And as final note – 90% of people responding were using circular needles. It would be great if I had more responses form Europe to see if that would balance out!

Results

And the results were…

Experience

As a general rule if you have only been knitting for two years or less your average stitch speed tends to be in 28-32 range, but there are also some very experienced knitters (10 years+) who are in this range too which is why a “how much do you knit” could be a useful additional question. Its is also worth noting that this sample came from a group of a committed knitters participating in knitting events which will skew the sample to more prolific and therefore faster knitters compared to the knitter who picks up a project now and then.

Technique

When it came to English versus Continental, needle material had more impact than technique. Experienced knitters (10 years plus) who had knitting speeds of over 45 stitches a minute were evenly spread between the two techniques. Lever knitting using a straight needle is very fast – apart from the responder who averaged 58 stitches a minute, one of our participants at KAN switched from the circulars she uses now to a swatch on straights which she lever knit and her speed went up by 30% although this was partially a material shift as well.

Needles

I want to qualify these results as some of the fastest knitters I know didn’t participate but Knitpro Nickel were overall fastest with stitch counts in the mid to high 50s with ChiaoGoo Stainless Steel not being far behind with a wider range of averages.  We didn’t have enough knitters using Addi or HiyaHiya to make a judgement but would assume they would be similar. These results needed a bit of fiddling with some knitters assuming a needle was steel when it was either nickel of aluminium.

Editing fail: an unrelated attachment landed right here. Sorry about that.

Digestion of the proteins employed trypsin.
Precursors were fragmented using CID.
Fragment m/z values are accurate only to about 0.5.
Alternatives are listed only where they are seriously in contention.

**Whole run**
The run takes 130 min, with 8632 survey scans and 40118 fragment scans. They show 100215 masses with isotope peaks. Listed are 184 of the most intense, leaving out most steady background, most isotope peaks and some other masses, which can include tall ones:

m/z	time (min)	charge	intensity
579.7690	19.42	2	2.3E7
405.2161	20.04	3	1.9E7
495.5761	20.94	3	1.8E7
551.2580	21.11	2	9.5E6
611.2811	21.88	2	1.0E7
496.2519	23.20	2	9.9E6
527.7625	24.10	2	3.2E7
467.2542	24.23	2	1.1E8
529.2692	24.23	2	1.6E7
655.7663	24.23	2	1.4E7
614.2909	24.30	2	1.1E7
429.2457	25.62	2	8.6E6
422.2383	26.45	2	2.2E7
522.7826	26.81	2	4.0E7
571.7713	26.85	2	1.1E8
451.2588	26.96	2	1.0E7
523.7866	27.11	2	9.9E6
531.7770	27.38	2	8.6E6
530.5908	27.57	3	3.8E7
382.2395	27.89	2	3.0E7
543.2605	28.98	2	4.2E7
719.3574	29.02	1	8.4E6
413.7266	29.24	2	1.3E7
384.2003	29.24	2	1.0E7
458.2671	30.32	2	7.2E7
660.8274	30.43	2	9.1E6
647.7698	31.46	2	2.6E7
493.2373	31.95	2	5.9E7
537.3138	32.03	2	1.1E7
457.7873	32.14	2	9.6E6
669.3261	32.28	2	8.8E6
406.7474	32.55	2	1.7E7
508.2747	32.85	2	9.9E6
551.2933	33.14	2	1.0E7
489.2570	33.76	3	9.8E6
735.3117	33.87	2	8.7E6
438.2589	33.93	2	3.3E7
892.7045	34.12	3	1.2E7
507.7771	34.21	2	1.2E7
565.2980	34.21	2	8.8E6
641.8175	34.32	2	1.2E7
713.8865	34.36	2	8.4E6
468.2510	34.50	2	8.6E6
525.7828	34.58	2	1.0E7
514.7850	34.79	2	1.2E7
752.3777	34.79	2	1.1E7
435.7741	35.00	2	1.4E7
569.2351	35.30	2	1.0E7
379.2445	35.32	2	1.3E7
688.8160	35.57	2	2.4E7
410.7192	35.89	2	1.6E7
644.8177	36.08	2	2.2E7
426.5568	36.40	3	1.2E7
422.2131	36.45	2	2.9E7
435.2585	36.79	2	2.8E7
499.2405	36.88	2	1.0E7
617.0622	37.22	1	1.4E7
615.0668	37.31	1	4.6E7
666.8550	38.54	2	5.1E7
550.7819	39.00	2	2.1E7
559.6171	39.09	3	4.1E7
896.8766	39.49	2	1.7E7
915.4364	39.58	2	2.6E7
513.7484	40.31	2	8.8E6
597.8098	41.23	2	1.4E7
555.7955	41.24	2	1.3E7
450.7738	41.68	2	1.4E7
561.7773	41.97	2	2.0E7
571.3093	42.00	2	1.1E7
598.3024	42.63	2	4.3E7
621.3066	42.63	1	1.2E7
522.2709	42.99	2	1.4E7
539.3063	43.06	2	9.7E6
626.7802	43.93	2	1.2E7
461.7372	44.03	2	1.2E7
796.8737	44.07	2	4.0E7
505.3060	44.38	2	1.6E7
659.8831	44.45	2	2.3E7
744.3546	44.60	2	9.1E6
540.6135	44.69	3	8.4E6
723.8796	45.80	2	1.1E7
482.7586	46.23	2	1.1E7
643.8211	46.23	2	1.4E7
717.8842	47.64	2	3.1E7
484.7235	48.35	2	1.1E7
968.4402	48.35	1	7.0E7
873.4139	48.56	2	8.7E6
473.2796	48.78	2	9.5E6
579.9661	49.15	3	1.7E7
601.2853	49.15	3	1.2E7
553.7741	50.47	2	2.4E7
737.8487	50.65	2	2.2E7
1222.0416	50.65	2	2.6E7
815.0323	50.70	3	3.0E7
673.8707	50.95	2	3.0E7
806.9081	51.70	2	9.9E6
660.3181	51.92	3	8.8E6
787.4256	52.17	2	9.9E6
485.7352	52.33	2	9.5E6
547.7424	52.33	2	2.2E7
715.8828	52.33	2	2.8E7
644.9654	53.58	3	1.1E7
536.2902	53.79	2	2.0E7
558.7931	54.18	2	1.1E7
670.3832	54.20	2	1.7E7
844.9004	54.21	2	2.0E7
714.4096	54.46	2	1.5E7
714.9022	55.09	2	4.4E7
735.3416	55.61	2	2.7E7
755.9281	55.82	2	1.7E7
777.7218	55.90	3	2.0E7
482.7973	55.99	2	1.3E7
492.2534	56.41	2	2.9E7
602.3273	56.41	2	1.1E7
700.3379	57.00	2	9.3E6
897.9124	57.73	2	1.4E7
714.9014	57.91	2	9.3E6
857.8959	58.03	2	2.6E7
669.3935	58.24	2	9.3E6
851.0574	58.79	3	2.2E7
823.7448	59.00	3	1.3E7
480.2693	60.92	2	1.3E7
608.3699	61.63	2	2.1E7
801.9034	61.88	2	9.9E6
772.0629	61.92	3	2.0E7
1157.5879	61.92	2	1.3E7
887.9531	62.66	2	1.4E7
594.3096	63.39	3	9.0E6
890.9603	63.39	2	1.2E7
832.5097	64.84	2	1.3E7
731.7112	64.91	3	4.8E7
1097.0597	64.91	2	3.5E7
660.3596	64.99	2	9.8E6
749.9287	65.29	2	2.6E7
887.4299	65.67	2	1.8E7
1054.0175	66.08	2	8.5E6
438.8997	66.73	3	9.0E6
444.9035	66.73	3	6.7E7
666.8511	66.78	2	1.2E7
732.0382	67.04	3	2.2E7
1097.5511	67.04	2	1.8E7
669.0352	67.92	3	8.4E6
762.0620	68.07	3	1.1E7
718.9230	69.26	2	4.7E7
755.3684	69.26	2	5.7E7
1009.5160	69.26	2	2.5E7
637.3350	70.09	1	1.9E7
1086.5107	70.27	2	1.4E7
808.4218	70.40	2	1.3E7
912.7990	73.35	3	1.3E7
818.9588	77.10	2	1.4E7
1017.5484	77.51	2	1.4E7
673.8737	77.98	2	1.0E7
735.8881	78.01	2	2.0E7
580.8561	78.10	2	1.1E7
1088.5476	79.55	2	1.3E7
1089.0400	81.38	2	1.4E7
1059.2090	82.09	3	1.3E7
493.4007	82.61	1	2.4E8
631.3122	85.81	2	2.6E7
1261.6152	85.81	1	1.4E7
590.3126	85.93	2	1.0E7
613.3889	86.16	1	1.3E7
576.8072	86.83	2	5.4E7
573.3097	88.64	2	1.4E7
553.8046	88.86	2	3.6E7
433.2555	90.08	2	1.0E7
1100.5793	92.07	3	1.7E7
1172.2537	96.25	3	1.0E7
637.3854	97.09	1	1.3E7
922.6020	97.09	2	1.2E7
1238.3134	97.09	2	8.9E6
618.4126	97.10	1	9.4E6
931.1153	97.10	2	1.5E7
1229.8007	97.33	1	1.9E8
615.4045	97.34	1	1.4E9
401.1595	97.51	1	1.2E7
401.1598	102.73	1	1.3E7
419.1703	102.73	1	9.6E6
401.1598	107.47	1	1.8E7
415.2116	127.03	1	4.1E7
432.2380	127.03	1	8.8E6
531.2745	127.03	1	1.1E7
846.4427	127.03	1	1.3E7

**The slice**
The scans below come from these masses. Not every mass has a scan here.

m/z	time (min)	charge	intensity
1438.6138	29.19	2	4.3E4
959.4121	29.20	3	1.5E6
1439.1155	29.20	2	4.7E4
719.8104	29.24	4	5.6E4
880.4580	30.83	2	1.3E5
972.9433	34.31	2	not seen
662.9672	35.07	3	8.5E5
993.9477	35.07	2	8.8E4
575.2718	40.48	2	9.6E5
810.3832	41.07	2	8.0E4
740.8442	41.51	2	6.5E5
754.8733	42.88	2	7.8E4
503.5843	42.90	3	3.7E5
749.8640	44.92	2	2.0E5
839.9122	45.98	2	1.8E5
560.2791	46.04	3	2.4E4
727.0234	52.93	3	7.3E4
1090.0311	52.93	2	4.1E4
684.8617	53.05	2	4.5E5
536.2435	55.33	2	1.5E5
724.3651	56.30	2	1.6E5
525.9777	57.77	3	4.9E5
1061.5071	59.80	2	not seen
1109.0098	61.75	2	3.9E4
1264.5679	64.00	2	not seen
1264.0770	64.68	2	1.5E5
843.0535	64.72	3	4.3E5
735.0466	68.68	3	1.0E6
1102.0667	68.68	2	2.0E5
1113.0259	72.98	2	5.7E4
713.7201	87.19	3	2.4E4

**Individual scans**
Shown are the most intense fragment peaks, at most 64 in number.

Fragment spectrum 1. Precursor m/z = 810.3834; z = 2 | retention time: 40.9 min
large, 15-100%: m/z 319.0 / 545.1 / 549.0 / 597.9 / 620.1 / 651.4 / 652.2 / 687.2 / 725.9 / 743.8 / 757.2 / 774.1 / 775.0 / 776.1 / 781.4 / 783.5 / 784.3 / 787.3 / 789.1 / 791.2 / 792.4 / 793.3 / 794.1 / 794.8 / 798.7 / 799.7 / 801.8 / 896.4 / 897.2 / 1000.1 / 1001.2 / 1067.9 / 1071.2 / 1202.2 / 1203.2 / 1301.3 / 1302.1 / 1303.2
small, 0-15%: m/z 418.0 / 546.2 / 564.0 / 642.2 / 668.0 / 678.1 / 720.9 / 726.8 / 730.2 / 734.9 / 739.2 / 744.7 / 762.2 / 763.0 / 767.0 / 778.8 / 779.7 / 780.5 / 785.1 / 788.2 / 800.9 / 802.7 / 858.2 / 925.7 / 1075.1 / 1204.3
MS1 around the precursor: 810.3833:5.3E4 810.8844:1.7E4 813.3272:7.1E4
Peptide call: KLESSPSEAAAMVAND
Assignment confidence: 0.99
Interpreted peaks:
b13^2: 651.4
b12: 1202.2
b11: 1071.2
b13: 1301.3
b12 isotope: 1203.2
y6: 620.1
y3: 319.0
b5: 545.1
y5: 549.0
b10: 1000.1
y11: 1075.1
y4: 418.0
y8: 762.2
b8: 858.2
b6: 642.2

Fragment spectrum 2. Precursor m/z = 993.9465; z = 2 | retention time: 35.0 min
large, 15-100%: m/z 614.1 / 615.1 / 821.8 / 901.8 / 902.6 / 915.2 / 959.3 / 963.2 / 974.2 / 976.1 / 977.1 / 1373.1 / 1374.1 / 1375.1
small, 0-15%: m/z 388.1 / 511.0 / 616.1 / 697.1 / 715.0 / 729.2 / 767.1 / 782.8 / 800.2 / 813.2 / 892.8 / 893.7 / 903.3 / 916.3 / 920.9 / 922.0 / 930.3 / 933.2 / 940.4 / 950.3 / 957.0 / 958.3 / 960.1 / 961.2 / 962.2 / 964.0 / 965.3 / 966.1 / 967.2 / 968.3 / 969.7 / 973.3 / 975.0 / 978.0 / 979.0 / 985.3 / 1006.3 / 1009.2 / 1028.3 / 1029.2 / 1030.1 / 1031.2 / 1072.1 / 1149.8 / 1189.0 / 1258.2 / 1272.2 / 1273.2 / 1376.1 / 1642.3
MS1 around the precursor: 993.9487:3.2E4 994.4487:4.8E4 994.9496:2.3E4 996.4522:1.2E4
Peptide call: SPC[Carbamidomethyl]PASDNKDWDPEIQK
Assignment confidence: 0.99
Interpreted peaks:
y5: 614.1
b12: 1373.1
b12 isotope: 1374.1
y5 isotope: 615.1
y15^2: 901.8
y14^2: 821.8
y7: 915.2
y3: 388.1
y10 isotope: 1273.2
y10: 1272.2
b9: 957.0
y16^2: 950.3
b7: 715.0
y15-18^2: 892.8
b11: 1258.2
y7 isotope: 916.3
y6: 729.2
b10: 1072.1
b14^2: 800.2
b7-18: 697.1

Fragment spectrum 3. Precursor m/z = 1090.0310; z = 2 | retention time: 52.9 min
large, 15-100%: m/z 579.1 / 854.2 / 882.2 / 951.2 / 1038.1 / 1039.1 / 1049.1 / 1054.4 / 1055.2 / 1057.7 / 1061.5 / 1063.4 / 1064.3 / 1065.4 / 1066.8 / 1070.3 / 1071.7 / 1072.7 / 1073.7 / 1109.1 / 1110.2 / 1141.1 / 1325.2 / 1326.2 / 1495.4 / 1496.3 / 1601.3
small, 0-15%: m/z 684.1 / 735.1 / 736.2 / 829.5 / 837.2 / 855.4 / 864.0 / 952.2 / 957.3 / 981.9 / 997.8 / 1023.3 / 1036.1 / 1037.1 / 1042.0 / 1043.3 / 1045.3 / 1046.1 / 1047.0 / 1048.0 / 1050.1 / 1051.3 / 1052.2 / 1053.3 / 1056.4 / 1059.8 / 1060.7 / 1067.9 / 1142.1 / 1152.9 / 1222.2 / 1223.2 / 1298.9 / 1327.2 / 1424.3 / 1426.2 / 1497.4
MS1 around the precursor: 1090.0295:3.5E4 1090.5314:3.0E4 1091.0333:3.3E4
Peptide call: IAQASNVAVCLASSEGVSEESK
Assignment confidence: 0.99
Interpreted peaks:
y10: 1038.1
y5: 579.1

Fast knitters tended to be about 10% faster on metal compared to wood or bamboo which isn’t really a surprise in a speed test like this – hand fatigue from using metal needles isn’t an issue.

And who was fastest?

Well that honour went to Jodi who managed 61 stitches a minute knitting English style on Chiaogoo Stainless Steel needles. The next fastest where two more English style knitters on 58 stitches and then Continental knitters on 54.

But as a general rule I think its fair to say that a fast knitter regardless of technique and needle material is working in the 45-48 stitch a minute range. A typical knitter is working in the 34 – 38 stitches a minute and newer knitters are in the high 20s to low 30s depending on how much they are knitting.

And while none of us will knit consistently at our fastest speed having a good idea of how fast you knit can give you some ability to make a realistic estimate of how much more time we need to finish a project. For instance I can estimate that the 60 rows * 64 stitches of my sock foot will probably take me a couple of hours of straight knitting.

I am updating the survey – thanks for everyone who took part. If you are reading this and would like to add to the data gathering you can participate by taking the refreshed survey below.

Updated survey